A silent wish sails the seven seas,
the winds of change whisper in the trees.
And the walls of doubt crumble tossed and torn,
this comes to pass when a child is born.
If you can hear Johnny Mathis’ velvet tones as you read this, then you’re thinking of the same 1970’s version of the Christmas song that I am.
This year the words from the song have taken on new meaning for me as I approach Christmas with my own baby, seeing the miracle of life play out before my very eyes and in my very arms.
Now the meaning of Christmas has opened up to me in a brand new way, albeit an obvious one.
Often, I have tried to picture the Nativity scene, attempting to fathom the inexplicable idea that God could be born into the world as a powerless, dependent, and vulnerable little baby.
But now, I gaze at the baby sleeping in my arms with awe, amazed by the magnitude of the gift I have been given and how fully my own heart has been captured by this precious little boy.
Now, I can begin to understand how much more Mary and Joseph would have been captured by the precious baby who was God in their arms.
Now, I can taste the wonder, attraction and mystery of new life, that breaks across every strata of humanity from shepherds to magi and by extension, to all of us who open our hearts to receive the precious baby of Bethlehem.
How can I doubt that God would enter our world as a baby, when I can now see all the glories of creation and the majesty of the universe in my little boy’s eyes?
Now, I start to comprehend the utter helplessness and dependence God made of himself to Mary, his mother, and Joseph, her husband. As my own child is so dependent on his mother’s breast for milk and life, how amazing that God could make Himself dependant on a human mother too, allowing her generosity and vocation to participate in the grand plan of salvation?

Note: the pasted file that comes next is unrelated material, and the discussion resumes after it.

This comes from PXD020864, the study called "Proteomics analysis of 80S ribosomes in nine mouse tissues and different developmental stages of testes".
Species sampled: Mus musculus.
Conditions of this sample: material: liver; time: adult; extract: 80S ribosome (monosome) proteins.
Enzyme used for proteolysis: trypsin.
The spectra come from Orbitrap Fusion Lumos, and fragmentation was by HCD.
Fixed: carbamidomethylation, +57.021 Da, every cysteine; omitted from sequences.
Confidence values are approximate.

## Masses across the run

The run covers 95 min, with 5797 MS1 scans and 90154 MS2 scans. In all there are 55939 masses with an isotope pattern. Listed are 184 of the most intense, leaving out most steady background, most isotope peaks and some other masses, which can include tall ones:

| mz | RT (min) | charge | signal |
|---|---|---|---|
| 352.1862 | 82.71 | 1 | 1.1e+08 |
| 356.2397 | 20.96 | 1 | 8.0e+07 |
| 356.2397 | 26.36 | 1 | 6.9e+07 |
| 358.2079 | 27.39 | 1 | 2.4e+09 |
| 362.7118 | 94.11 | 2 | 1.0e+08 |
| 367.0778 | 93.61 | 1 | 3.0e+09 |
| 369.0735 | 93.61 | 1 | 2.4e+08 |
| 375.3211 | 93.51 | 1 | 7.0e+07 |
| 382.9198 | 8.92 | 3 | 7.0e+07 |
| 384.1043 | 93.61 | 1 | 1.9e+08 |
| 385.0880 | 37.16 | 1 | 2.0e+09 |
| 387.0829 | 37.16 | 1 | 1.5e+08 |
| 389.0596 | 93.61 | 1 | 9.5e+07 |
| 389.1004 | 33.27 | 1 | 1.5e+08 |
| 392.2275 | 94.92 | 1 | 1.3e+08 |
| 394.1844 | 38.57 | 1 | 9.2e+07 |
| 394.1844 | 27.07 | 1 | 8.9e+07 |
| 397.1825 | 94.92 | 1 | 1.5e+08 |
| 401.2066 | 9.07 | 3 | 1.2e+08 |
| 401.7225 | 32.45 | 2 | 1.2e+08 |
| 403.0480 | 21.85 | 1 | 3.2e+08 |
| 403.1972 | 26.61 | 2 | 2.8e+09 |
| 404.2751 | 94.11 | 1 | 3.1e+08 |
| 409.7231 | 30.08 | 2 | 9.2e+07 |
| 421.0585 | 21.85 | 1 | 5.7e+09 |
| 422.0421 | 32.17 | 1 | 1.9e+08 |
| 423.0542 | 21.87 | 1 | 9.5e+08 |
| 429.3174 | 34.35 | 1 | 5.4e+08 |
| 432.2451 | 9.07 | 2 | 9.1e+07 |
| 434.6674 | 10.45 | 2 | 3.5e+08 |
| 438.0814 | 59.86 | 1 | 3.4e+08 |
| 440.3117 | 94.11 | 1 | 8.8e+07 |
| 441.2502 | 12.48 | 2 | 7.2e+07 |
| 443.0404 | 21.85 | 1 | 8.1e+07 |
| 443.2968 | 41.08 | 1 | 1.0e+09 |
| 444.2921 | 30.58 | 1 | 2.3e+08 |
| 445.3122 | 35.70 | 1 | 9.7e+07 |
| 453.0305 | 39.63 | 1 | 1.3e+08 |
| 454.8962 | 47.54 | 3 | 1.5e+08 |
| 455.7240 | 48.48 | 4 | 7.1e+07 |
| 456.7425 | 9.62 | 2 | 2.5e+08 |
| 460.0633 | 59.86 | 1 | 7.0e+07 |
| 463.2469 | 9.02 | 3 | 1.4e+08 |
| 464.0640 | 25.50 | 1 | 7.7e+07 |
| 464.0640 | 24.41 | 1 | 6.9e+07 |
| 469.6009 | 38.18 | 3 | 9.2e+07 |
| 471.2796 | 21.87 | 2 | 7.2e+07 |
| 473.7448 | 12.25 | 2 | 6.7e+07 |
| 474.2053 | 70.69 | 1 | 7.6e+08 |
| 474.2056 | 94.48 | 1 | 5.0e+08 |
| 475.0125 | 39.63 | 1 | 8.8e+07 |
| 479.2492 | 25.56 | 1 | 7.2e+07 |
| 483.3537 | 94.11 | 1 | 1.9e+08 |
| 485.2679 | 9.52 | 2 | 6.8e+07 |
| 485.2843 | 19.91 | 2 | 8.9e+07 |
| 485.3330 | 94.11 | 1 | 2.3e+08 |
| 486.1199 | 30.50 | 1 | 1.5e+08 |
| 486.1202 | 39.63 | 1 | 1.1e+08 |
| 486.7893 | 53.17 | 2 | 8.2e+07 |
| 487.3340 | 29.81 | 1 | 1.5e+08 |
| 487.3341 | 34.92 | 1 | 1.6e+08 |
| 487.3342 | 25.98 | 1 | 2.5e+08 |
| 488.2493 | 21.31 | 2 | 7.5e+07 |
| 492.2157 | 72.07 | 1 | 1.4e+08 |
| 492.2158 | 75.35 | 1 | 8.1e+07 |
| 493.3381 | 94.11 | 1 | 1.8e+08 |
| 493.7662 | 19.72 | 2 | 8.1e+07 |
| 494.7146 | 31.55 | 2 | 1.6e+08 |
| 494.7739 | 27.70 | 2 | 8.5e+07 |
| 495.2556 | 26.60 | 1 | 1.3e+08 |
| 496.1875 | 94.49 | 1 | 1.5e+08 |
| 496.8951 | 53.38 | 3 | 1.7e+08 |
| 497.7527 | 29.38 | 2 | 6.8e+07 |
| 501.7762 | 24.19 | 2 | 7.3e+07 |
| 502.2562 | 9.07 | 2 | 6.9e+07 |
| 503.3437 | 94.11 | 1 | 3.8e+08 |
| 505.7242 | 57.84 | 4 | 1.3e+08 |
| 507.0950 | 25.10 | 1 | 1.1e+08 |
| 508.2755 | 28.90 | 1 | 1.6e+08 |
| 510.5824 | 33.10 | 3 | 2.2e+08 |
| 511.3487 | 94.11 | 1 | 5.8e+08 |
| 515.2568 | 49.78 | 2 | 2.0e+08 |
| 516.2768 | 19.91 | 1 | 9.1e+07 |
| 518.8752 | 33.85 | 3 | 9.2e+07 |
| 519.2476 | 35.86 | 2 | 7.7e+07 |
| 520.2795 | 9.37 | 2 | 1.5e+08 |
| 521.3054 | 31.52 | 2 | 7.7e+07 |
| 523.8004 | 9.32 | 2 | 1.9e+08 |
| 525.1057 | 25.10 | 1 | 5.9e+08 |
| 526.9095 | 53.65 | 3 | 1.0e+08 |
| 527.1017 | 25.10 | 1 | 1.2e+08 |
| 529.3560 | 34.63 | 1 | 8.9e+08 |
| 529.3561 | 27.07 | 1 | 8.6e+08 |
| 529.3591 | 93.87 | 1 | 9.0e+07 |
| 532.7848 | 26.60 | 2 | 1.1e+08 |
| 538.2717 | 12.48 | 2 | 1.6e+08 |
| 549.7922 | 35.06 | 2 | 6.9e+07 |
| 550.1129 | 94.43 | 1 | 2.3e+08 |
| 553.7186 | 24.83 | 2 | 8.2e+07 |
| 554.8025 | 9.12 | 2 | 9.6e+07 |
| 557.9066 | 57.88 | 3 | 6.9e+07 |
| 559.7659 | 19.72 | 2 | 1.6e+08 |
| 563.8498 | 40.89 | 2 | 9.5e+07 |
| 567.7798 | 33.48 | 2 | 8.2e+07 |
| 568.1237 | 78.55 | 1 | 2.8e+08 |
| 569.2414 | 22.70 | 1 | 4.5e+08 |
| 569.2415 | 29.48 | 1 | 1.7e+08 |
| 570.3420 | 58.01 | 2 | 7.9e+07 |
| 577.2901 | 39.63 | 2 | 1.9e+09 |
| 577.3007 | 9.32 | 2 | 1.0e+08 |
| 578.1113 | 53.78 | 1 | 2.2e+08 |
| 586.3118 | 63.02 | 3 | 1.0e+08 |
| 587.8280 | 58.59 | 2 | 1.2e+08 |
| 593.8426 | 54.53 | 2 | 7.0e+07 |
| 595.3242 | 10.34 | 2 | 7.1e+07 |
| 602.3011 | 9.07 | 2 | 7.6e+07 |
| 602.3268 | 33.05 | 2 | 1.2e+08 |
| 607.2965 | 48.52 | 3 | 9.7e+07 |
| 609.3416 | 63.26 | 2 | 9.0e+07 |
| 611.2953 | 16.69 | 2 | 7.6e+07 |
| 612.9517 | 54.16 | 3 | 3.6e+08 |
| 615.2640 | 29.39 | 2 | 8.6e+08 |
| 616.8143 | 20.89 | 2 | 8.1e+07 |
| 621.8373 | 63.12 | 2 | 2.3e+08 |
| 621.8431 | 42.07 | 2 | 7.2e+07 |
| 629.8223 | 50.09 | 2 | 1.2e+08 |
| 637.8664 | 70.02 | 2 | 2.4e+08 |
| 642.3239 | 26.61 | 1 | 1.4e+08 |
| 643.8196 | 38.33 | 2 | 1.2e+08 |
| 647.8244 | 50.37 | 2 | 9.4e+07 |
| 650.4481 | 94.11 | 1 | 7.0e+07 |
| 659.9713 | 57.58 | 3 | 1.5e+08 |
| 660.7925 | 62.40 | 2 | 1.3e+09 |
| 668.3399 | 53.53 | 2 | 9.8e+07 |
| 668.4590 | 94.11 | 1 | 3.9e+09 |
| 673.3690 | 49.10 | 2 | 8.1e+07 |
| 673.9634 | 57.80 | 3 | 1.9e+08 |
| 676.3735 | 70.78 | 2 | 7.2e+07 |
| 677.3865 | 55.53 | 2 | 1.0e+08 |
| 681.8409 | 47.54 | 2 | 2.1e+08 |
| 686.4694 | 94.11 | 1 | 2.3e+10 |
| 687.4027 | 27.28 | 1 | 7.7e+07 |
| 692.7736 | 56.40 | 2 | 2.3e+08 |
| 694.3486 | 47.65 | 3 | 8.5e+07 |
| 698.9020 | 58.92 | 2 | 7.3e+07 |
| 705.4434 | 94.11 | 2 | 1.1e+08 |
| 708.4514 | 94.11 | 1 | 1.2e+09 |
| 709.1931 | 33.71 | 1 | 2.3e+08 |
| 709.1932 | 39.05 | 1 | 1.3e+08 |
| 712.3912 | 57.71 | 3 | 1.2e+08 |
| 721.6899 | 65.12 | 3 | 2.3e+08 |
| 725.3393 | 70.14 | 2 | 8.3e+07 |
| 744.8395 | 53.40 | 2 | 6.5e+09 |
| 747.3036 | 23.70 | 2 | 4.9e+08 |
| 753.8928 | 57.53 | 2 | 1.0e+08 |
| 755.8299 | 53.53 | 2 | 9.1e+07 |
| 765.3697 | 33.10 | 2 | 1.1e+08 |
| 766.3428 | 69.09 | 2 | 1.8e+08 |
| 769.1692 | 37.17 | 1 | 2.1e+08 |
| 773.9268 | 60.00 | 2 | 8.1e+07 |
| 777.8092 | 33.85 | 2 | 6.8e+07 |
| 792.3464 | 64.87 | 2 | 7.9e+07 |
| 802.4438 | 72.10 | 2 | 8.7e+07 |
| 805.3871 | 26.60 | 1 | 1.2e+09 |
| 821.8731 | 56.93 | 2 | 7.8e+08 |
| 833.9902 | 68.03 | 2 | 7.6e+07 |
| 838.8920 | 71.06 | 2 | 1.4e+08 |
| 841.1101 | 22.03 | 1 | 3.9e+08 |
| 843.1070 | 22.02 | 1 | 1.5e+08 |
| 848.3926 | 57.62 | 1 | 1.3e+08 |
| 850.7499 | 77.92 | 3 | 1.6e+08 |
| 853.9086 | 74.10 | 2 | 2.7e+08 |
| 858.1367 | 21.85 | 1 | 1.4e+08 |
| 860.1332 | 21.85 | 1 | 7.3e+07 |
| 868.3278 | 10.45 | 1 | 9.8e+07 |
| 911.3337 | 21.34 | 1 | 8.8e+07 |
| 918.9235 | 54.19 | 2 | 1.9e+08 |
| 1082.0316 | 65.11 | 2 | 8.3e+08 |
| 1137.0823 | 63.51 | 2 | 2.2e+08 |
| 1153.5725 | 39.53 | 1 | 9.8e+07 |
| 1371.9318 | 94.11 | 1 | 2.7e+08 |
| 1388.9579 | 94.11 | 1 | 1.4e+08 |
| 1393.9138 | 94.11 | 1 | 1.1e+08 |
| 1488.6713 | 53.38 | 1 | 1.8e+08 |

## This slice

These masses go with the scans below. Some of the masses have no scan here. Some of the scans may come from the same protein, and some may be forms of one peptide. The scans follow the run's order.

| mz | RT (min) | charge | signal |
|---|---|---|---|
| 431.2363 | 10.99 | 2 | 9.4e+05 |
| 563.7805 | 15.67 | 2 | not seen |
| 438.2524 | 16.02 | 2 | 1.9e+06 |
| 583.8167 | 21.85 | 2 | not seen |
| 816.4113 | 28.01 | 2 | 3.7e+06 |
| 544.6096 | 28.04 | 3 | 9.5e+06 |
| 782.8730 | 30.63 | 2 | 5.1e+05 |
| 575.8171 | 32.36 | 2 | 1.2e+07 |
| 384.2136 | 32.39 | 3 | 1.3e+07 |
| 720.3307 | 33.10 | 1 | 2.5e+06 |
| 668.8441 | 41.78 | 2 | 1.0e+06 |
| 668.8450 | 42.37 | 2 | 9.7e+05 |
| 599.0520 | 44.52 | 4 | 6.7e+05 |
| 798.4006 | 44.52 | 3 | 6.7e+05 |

As my heart melts for my own adorable baby, I now see how we too are invited to have our hearts melted by the adorable child of Bethlehem born 2000 years ago.
As my baby disarms and engages strangers, drawing joyous smiles out of them, I start to realise how equally effective when God disarms and engages us with the same strategy, winning our hearts for paradise.
As the light of my child has shone through my life these last four months, I start to realise the Hope promised by the old prophecies and fulfilled by Jesus in His own birth, “a people walking in darkness, have seen a great light” (Is 9:2).
The light of the world has been revealed and should fill us with the promise of our deepest hope fulfilled.
I have so many hopes for my child.
But my child also brings me hope, with his innocence and wide-eyed wonder, hope for the future of the world.
Today, I am drawn even deeper into the mystery of the baby born in Bethlehem, the baby who is hope personified and hope for us all, whether we know it or not.
Jeremy Ambrose completed a Master of Arts in Theological Studies at the University of Notre Dame Australia and is currently the Pastoral Associate for Staff at ACU’s Melbourne Campus.